Windows 95 is a consumer-oriented graphical user interface-based operating system. It was released on August 24, 1995 by Microsoft, and was a significant progression from the company’s previous Windows products. During development, it was referred to as Windows 4.0 or by the internal codename Chicago.
Windows 95 integrated Microsoft’s formerly separate MS-DOS and Windows products. It featured significant improvements over its predecessor, Windows 3.1, most notably in the graphical user interface (GUI) and in its relatively simplified “plug-n-play” features. There were also major changes made at lower levels of the operating system, such as moving from a mainly 16-bit architecture to a pre-emptively multitasked 32-bit architecture.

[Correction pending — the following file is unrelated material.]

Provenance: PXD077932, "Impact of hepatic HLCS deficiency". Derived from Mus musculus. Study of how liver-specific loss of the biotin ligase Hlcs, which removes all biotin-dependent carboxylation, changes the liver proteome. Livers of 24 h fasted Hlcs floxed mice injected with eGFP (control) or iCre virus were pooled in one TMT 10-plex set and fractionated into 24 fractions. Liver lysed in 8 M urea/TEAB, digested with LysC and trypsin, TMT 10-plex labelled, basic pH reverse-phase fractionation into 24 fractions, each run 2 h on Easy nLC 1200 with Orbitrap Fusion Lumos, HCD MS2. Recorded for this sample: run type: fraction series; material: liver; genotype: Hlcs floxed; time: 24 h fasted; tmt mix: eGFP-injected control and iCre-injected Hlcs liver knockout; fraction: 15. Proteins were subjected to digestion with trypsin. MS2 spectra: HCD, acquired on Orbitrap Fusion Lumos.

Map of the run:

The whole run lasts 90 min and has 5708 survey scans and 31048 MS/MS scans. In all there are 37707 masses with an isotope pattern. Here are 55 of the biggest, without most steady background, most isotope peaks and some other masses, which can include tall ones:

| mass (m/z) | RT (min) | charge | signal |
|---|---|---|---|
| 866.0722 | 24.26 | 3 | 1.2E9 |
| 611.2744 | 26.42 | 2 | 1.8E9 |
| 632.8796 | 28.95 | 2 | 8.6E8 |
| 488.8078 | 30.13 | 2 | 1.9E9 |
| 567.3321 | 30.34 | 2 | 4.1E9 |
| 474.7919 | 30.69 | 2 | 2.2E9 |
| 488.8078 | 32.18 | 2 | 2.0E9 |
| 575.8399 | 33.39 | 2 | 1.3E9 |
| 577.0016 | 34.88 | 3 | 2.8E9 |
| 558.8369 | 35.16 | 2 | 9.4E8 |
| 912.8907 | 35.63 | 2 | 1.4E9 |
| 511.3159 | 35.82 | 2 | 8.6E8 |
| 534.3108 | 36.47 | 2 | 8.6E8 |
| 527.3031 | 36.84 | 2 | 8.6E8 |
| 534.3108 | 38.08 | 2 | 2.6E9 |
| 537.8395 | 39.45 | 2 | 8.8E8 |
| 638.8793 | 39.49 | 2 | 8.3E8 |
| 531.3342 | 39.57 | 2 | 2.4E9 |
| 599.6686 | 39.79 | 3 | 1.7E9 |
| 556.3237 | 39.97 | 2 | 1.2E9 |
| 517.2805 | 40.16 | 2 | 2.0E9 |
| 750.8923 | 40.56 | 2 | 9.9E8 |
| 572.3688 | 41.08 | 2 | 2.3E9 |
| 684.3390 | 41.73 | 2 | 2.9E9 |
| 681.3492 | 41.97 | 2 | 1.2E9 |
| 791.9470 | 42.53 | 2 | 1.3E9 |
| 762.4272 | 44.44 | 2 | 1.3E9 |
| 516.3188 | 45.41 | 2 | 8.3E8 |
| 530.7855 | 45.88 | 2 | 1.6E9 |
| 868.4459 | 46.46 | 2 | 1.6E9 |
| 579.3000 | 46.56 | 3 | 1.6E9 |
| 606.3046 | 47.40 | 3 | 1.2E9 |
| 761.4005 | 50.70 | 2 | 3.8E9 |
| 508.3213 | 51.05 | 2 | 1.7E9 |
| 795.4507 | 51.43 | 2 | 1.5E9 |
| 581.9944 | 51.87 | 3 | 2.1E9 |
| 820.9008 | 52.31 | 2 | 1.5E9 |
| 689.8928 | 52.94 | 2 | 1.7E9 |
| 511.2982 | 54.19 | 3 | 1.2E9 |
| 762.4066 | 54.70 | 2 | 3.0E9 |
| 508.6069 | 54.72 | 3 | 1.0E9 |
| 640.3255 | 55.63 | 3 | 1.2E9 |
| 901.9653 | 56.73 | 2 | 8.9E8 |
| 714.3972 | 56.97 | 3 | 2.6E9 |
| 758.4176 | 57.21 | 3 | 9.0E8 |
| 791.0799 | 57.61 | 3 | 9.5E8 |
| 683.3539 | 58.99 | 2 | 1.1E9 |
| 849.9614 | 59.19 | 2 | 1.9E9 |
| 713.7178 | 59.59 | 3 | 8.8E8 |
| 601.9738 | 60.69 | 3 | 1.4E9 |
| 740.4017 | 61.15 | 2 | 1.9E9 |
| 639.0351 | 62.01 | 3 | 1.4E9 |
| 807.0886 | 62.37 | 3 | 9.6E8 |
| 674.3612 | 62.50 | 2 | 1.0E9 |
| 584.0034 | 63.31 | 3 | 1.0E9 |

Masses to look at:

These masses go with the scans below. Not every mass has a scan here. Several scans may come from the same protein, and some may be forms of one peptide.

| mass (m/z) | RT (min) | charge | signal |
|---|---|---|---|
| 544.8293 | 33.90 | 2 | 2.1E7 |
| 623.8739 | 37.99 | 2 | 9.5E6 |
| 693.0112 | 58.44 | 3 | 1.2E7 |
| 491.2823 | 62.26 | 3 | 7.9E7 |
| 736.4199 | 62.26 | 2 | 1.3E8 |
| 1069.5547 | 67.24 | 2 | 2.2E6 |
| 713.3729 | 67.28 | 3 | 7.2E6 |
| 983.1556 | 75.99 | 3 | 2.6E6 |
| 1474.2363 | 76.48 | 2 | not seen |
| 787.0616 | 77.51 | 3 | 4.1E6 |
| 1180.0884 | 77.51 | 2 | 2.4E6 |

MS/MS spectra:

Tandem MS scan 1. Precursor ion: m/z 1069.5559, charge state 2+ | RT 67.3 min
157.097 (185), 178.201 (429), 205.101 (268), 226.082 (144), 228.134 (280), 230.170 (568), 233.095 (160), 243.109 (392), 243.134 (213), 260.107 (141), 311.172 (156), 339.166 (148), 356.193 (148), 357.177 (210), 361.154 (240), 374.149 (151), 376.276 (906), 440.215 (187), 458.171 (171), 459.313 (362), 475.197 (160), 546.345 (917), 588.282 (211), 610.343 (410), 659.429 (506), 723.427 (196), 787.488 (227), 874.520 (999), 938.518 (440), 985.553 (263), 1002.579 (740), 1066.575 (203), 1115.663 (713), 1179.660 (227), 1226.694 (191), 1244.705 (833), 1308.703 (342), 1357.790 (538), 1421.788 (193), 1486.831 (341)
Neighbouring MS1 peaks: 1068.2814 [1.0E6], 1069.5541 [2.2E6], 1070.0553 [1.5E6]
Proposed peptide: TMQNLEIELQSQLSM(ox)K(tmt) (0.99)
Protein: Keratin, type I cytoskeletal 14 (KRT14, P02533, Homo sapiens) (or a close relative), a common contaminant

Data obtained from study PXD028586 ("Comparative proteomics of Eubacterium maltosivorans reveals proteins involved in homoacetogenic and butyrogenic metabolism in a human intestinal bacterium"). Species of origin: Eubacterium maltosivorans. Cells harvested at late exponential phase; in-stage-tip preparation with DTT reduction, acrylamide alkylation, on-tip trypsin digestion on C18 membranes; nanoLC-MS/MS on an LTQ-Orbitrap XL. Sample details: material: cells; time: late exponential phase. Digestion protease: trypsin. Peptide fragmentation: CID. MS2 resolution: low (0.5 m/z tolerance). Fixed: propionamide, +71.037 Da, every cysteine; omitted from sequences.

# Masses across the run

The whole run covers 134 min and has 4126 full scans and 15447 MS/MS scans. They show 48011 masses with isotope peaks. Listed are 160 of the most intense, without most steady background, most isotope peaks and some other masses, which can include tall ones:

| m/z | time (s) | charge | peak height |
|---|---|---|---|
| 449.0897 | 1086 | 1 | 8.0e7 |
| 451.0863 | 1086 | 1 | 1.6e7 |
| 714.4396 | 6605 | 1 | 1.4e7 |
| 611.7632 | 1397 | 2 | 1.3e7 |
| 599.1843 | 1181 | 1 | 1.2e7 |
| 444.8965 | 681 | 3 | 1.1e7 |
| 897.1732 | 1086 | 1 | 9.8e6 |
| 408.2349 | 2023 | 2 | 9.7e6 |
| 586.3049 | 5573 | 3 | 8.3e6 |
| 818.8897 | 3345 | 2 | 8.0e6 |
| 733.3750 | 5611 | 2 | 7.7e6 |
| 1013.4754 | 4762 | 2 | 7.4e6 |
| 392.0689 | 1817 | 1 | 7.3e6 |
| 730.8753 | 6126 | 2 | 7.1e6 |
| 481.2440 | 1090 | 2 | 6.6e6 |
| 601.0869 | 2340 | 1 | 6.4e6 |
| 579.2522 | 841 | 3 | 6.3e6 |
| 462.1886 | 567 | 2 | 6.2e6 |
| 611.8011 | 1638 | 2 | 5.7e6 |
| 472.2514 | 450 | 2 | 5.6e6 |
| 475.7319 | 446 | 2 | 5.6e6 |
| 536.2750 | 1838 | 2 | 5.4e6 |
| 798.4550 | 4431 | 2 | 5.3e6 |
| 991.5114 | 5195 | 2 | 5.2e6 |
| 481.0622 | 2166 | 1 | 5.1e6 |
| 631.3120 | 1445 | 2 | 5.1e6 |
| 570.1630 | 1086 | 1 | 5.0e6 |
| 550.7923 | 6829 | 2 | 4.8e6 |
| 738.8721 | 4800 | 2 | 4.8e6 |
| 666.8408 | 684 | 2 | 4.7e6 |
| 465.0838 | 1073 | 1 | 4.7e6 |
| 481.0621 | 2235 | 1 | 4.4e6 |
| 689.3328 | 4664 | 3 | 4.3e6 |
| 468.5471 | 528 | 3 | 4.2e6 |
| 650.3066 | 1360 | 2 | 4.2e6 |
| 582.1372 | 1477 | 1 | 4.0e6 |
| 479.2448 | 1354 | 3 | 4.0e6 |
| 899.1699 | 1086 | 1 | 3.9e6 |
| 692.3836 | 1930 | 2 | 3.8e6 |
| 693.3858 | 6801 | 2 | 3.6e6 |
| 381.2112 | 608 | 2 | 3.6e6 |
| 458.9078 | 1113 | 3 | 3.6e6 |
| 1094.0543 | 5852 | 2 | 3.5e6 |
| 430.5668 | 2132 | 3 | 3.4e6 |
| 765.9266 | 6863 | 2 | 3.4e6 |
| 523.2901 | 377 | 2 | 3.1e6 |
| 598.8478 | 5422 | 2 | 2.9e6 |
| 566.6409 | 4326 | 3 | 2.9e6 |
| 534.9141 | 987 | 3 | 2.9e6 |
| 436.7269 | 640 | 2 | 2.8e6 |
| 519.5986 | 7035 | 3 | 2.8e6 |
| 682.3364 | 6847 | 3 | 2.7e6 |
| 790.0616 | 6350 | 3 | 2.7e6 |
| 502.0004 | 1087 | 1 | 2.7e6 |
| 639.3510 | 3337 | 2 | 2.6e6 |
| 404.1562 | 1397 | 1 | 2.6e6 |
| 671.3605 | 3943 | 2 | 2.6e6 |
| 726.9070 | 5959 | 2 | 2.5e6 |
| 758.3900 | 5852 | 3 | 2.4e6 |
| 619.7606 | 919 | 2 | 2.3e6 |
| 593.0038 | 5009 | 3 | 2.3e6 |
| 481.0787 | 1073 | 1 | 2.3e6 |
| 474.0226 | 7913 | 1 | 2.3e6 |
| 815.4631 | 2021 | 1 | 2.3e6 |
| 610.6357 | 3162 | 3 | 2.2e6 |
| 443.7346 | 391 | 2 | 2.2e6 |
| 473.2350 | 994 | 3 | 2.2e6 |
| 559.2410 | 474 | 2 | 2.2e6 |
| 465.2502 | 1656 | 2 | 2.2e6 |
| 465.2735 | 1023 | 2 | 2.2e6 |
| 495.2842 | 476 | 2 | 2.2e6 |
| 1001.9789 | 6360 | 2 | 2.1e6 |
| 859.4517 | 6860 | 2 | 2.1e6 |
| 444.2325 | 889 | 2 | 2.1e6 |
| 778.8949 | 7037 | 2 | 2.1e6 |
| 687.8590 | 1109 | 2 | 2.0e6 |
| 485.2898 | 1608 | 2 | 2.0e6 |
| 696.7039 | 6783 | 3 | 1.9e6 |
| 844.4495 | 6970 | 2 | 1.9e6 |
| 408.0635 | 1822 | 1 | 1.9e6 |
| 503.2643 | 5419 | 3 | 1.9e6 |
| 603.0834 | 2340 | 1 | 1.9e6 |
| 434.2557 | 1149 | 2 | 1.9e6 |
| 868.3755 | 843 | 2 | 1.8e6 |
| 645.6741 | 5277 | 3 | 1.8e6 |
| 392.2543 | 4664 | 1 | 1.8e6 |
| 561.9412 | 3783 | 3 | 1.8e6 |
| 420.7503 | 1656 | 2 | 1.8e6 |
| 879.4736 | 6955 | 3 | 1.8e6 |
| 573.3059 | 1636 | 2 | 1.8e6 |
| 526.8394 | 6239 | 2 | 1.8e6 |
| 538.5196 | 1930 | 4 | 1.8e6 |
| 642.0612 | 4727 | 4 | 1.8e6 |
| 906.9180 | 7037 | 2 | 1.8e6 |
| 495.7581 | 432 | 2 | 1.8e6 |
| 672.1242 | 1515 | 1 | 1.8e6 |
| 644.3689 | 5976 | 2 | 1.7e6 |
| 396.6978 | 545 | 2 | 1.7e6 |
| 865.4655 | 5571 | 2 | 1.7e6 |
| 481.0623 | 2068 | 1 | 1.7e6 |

Accompanied by an extensive marketing campaign, Windows 95 was a major success in the marketplace at launch and shortly became the most popular desktop operating system. It also introduced numerous functions and features that were featured in later Windows versions, such as the taskbar, the ‘Start’ button, and the way the user navigates. It was also suggested that Windows 95 had an effect of driving other major players (including OS/2) out of business, something which would later be used in court against Microsoft.